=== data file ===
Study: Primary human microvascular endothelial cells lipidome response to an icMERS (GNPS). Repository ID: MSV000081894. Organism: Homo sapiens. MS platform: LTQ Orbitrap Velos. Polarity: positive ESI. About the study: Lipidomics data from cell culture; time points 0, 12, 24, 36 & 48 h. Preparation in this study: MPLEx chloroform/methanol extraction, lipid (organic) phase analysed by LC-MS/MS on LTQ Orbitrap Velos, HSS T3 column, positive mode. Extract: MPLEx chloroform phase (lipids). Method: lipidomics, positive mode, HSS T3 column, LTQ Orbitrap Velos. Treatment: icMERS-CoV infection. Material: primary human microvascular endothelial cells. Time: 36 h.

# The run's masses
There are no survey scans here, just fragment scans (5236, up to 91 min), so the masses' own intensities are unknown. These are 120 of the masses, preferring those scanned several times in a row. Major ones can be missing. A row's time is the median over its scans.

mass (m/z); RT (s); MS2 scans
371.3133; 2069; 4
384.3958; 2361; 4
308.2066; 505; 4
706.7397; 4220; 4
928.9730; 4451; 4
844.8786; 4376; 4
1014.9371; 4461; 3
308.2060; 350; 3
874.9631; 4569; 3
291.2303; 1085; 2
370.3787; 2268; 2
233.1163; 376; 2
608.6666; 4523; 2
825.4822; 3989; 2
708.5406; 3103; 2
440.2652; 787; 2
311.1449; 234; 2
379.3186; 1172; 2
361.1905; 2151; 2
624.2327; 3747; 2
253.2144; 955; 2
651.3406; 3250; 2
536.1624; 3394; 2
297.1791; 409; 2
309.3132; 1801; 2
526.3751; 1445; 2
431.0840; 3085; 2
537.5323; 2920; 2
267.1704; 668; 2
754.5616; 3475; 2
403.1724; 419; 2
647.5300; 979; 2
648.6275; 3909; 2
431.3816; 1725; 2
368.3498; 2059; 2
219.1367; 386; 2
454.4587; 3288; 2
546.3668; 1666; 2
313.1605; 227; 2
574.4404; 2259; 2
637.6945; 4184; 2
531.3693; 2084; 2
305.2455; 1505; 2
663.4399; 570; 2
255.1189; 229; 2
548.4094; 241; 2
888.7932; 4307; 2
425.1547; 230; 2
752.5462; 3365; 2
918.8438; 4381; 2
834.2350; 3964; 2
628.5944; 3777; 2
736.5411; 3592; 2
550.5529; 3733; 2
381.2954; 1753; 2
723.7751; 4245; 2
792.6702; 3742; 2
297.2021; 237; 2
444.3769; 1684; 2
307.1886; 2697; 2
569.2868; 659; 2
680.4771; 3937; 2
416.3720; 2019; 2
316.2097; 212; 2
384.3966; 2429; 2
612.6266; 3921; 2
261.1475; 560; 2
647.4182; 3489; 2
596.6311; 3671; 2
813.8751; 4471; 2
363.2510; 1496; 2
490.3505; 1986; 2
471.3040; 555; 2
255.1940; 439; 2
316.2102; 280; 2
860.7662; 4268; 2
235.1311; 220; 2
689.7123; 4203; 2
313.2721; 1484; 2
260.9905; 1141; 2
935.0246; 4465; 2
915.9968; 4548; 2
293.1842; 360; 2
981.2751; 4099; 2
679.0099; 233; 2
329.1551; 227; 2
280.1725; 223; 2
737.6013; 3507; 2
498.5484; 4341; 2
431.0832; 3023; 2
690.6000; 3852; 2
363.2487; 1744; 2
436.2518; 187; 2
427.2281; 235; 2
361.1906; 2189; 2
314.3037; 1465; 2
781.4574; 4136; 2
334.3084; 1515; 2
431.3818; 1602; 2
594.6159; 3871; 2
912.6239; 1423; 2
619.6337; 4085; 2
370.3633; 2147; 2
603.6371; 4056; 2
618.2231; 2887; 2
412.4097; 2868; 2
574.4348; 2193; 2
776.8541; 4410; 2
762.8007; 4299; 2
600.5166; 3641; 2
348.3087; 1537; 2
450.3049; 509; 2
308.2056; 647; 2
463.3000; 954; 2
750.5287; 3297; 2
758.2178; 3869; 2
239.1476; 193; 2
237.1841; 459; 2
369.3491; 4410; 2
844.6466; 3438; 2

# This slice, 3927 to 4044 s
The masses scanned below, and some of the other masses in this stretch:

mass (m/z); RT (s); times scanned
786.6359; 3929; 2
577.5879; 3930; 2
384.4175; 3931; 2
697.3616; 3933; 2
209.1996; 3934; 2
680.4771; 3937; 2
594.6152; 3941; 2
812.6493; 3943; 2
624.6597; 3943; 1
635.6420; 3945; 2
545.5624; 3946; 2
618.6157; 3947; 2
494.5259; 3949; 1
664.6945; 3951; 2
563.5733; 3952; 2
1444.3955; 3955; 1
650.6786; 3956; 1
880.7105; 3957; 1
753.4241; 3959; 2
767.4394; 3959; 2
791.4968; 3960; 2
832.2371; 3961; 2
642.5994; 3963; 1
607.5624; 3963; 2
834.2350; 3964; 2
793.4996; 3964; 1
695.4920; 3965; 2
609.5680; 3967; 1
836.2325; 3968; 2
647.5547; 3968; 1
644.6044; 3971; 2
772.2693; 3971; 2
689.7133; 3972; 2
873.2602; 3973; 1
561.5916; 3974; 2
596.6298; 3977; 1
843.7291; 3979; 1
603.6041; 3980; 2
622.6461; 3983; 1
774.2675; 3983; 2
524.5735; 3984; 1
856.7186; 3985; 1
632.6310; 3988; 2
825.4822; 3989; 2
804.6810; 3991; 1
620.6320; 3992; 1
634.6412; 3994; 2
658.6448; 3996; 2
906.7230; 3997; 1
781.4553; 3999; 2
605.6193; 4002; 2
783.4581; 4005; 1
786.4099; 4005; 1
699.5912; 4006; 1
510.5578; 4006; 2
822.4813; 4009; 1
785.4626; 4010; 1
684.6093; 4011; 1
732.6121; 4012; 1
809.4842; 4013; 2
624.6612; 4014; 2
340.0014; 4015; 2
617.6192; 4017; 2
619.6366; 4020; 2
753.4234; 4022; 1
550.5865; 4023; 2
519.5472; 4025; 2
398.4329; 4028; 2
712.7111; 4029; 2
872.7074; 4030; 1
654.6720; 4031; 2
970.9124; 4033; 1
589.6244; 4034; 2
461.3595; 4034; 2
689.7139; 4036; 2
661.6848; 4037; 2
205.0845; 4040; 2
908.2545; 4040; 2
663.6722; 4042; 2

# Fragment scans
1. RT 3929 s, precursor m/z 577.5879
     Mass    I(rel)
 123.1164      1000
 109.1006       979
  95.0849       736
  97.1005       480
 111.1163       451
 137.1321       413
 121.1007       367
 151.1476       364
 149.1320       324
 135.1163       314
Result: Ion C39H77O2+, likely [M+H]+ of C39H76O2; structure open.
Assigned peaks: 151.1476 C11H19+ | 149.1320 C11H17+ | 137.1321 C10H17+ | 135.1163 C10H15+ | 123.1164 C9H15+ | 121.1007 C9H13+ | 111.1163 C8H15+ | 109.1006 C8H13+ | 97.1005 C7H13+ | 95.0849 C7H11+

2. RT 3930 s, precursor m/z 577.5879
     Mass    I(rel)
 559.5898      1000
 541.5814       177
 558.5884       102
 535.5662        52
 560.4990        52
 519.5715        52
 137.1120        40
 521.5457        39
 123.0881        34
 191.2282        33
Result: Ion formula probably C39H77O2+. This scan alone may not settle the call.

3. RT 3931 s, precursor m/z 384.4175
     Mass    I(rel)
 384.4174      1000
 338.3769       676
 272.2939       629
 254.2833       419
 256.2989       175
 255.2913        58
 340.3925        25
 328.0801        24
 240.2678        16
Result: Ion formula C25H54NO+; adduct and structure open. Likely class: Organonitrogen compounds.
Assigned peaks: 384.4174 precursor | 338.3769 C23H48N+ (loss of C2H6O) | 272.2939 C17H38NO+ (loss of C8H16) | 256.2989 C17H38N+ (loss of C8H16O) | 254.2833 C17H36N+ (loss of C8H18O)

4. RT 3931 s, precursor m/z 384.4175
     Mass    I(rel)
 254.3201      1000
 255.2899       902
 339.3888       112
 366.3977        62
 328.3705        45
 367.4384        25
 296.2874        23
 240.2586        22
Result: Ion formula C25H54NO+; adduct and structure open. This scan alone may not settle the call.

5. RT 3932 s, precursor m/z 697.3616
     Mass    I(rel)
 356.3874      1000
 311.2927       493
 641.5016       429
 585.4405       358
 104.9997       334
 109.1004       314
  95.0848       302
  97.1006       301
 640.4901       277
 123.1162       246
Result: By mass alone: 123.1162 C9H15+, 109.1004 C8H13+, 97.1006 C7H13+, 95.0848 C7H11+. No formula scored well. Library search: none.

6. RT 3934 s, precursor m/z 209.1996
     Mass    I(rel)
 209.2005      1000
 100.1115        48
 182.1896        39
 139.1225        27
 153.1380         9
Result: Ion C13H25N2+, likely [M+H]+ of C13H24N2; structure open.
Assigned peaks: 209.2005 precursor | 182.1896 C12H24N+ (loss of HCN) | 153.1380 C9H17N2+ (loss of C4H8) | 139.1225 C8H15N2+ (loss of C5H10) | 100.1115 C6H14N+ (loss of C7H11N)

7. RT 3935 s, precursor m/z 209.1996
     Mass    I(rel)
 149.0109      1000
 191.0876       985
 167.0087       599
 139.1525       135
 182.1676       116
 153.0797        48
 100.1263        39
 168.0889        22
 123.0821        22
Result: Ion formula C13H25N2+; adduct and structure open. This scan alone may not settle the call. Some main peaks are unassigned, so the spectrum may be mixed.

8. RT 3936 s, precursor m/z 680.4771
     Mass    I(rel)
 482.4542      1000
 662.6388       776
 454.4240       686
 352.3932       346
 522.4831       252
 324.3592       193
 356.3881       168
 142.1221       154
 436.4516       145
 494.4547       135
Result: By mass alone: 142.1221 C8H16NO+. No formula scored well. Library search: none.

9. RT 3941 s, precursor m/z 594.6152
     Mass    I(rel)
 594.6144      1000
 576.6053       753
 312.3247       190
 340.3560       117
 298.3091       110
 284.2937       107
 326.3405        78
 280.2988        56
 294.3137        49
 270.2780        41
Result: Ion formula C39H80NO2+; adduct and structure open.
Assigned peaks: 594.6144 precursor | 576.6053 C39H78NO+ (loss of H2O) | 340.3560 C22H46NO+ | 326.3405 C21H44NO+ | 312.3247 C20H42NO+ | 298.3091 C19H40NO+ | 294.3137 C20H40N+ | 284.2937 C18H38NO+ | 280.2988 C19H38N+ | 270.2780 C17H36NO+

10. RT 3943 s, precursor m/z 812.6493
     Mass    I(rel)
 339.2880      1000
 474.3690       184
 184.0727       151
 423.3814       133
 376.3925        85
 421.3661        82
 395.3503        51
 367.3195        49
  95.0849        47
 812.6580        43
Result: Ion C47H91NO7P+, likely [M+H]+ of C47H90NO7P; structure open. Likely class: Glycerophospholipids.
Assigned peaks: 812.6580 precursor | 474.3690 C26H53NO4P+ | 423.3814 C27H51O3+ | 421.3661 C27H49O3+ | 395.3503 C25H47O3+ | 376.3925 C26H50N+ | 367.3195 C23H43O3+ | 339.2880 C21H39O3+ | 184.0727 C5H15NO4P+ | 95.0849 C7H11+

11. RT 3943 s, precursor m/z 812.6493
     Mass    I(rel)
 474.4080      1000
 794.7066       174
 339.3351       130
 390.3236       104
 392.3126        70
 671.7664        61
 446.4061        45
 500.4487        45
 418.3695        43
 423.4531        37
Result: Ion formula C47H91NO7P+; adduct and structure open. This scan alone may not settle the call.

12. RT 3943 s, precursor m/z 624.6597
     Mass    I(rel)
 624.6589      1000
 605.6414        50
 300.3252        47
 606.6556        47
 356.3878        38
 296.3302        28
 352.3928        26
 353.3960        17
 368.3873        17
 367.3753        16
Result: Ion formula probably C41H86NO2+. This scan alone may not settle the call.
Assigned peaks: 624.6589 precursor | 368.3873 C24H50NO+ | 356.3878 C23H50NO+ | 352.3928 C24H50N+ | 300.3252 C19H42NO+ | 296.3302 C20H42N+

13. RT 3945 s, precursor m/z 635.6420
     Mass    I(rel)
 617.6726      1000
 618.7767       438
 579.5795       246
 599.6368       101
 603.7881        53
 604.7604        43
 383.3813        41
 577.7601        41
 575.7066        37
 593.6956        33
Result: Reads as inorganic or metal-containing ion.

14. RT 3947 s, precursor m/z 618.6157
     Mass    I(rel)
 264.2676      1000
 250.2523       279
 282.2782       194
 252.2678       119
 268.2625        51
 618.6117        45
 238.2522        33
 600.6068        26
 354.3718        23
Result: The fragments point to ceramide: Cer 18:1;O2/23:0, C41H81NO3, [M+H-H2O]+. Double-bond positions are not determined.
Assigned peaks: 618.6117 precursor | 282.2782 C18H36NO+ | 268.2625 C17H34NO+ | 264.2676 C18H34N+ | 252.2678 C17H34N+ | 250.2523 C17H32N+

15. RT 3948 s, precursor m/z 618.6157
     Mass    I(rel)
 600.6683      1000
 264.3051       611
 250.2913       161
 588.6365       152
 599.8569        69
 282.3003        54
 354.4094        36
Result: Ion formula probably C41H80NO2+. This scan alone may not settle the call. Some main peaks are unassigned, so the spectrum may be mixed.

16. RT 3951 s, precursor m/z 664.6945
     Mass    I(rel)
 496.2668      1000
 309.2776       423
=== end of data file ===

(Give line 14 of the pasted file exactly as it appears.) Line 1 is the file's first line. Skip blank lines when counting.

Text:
291.2303; 1085; 2